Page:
The current Nasdaq weakness I referred to earlier can be seen in the 4-week rate of change (momentum) of the new 52-week highs and lows. As you can see, it’s still in decline, which means the near-term path of least resistance for the tech stocks is down. A falling 4-week momentum indicator doesn’t necessarily guarantee the bears will have their way with the tech sector, but it does mean that sellers will have an easier time pushing stocks lower on bad news (as recent trading sessions have illustrated).
But while the short-term momentum of the Nasdaq highs-lows is falling, it’s important to remember that the daily total number of new 52-week lows remains well under 40 on both the NYSE and the Nasdaq exchanges. This tells me that there isn’t an abnormal degree of supply of shares being dumped onto the market. Instead, the recent weakness is more likely the result of a temporary demand decrease.
More specifically, the number of stocks making new 52-week highs is how I determine the level of demand for equities. And in recent weeks, new highs on both exchanges (particularly the Nasdaq) have shrunk. The following graph illustrates this phenomenon.
On an intermediate-term basis, however, the momentum of the highs and lows is still favorable for a bullish posture. Consider the next chart exhibit which shows the 120-day rate of change in the NYSE new highs-lows. It’s still clearly in a rising trend, which is one reason why the bears likely won’t be able to collapse the market like they did last winter.
In view of the evidence presented here, until there is sufficient evidence of an increase in stocks making new 52-week highs (preferably more than 100 per day on the Nasdaq), investors should walk slowly and should probably refrain from initiating new long positions among individual tech sector stocks (while keeping a close watch on existing longs). For as long as the Nasdaq 4-week high-low indicator is declining, there’s still a chance that the bears can push tech stocks lower in the immediate term.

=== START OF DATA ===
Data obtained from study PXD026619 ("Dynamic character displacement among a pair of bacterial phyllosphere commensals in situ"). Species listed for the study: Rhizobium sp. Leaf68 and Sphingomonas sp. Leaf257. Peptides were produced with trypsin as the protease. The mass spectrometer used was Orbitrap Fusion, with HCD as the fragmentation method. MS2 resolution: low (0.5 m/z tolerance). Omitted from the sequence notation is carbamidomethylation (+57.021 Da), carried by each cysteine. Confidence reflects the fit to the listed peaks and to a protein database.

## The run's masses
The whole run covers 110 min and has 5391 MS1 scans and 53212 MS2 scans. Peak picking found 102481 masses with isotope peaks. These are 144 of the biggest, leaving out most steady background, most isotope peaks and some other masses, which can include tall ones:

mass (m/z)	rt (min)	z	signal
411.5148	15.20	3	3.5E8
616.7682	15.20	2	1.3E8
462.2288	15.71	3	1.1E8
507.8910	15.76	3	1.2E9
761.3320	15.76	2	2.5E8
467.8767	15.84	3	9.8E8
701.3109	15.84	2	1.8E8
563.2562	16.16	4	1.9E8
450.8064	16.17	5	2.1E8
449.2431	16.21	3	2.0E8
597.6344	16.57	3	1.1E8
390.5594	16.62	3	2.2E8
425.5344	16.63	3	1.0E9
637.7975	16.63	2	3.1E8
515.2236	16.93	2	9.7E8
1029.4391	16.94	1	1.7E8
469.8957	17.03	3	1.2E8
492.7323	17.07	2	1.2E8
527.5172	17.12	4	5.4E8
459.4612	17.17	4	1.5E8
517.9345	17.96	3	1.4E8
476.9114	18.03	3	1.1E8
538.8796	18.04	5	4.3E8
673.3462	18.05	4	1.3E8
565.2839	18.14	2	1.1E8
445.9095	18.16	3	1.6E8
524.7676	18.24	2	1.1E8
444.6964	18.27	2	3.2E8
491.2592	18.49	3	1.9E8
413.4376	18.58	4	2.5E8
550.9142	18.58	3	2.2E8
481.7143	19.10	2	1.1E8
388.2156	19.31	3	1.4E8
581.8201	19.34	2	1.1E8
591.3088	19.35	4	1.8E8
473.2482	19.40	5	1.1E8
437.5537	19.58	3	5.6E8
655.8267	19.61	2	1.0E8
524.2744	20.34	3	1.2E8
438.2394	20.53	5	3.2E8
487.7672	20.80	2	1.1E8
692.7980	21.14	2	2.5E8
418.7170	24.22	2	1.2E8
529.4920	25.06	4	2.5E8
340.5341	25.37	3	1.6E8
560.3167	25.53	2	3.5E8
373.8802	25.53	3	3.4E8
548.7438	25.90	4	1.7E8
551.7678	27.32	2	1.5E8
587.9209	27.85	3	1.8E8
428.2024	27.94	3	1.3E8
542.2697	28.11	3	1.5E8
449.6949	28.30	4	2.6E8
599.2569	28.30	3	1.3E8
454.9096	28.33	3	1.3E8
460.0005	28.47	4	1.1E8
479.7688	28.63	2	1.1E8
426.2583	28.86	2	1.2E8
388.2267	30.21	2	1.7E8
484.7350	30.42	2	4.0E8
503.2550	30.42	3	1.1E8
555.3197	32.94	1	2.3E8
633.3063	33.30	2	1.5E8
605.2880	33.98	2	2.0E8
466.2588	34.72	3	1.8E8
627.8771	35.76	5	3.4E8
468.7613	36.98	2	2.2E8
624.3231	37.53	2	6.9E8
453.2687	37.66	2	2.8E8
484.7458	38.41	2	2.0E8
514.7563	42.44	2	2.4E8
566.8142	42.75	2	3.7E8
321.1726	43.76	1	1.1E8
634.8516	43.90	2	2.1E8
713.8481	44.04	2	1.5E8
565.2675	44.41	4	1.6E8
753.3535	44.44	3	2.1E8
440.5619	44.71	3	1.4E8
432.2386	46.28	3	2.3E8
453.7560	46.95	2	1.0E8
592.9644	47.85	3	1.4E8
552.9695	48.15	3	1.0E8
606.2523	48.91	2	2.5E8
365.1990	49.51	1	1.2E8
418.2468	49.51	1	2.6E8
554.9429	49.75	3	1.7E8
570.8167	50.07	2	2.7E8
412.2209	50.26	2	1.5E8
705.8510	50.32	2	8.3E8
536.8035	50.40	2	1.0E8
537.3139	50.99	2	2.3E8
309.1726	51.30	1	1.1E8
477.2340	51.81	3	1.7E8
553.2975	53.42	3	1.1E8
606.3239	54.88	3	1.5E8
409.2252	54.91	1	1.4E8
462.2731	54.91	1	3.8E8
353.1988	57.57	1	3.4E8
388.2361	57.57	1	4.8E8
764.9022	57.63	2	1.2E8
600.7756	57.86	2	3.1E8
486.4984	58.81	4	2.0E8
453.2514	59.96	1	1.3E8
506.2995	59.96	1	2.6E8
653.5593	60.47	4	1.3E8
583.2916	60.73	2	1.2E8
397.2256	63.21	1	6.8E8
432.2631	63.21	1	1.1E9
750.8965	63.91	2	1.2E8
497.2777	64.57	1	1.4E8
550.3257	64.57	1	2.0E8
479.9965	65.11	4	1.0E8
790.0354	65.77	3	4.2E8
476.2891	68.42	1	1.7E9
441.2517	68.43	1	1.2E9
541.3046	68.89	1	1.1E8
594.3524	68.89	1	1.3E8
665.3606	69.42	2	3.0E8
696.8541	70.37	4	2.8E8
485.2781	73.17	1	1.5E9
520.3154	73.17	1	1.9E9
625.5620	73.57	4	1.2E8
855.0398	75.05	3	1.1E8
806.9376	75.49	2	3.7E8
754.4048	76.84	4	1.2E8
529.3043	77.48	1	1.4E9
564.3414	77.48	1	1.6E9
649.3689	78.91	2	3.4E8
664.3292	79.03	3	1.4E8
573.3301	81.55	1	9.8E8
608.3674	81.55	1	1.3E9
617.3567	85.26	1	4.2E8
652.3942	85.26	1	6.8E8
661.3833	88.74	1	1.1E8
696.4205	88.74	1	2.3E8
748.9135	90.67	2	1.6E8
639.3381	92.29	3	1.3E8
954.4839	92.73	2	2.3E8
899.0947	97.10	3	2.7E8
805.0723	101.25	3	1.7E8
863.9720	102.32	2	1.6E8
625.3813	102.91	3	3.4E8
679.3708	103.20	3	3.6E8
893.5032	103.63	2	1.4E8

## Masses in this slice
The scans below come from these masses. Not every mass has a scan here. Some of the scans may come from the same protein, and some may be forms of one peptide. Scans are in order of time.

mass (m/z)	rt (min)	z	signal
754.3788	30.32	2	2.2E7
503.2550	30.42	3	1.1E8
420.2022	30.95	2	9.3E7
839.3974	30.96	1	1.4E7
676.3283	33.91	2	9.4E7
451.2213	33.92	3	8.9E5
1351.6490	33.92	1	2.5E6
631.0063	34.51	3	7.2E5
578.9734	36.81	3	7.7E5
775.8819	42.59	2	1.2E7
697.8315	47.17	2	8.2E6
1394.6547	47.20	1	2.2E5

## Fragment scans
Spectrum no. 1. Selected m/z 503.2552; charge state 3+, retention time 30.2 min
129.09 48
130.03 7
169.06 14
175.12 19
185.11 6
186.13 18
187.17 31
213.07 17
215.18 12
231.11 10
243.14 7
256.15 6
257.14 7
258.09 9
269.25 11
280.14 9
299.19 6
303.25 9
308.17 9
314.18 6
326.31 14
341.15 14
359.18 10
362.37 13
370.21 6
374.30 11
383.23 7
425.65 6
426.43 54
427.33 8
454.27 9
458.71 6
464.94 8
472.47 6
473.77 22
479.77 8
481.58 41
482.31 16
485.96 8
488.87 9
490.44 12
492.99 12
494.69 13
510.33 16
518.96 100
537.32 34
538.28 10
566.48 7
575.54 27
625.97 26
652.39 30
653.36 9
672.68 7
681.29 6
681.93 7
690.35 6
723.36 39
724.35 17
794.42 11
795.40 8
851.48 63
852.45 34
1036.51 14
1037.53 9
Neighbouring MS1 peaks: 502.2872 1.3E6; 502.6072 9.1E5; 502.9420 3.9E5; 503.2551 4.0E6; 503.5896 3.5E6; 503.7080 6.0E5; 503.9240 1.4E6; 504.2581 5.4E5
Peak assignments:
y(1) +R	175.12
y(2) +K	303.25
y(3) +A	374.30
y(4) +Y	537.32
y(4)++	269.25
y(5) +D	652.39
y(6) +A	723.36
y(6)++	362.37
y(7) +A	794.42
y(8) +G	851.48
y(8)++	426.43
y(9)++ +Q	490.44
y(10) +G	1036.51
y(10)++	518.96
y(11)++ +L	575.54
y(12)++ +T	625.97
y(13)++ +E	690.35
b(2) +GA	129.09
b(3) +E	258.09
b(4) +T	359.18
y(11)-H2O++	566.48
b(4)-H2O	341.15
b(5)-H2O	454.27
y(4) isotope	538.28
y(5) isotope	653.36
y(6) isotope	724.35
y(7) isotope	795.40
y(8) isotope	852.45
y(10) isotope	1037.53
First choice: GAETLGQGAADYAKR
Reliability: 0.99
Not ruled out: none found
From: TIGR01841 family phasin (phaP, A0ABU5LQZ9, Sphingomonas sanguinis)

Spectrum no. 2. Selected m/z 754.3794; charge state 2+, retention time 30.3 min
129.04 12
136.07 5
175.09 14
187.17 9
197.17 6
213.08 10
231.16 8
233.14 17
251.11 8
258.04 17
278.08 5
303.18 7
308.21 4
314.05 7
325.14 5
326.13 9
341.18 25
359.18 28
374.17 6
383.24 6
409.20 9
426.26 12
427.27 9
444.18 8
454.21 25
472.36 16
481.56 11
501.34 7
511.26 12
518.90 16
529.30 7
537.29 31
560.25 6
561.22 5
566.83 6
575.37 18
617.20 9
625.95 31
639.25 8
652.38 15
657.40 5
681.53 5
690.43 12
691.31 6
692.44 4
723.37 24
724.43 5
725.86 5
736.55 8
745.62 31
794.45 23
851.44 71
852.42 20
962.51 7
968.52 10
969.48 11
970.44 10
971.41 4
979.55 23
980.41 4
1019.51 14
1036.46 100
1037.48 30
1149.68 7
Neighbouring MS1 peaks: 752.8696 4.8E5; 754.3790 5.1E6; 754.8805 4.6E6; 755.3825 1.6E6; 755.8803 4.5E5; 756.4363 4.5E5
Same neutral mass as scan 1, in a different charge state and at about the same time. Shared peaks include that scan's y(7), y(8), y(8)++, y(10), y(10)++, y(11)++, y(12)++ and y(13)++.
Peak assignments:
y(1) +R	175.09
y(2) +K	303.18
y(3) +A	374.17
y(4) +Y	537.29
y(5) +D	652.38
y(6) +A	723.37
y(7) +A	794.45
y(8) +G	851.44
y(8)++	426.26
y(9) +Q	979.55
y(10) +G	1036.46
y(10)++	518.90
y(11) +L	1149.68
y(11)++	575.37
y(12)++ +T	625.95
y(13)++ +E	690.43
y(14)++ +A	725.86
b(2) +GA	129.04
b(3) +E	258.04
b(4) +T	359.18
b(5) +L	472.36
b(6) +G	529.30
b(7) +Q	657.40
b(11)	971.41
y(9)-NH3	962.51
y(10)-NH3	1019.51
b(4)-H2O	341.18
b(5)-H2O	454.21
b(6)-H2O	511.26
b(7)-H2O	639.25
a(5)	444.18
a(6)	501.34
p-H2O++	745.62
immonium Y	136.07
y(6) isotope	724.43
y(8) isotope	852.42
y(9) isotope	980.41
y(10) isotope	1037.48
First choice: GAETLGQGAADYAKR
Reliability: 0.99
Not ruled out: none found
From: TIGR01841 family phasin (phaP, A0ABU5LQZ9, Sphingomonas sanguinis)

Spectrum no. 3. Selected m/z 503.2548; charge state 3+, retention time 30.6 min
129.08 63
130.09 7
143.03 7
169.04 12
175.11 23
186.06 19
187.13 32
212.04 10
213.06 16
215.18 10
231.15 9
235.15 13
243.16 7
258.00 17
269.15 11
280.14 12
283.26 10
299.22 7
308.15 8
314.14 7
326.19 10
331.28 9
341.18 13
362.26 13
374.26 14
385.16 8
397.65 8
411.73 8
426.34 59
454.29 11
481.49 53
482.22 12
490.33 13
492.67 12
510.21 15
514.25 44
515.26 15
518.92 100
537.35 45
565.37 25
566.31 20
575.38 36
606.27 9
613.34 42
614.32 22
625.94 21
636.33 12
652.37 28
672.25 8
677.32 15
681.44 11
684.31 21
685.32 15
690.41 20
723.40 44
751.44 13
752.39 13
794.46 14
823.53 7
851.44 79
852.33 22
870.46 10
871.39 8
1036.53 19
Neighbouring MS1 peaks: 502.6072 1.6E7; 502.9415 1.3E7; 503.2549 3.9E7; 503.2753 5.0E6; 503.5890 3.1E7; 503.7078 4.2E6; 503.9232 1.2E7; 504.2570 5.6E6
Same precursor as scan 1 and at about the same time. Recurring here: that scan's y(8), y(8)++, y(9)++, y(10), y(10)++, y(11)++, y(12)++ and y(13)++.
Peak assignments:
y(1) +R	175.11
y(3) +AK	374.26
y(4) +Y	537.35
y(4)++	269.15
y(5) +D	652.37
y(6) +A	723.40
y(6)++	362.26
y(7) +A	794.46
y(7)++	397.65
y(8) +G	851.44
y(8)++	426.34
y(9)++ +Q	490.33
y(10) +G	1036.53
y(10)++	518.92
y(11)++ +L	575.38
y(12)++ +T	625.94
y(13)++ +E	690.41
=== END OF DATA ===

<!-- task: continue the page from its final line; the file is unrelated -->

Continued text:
By the same token, however, there’s no cause for undue alarm since the latest pullback in the Nasdaq Composite appears to be due mainly to a decline in demand (likely until election fears dissipate), rather than a more troublesome supply-related issue. All told, investors are justified in maintaining an intermediate-term bullish stance toward equities, while staying cautious in the near term until the new 52-week highs start expanding again.
Disclosure: I/we have no positions in any stocks mentioned, and no plans to initiate any positions within the next 72 hours. I wrote this article myself, and it expresses my own opinions. I am not receiving compensation for it (other than from Seeking Alpha). I have no business relationship with any company whose stock is mentioned in this article.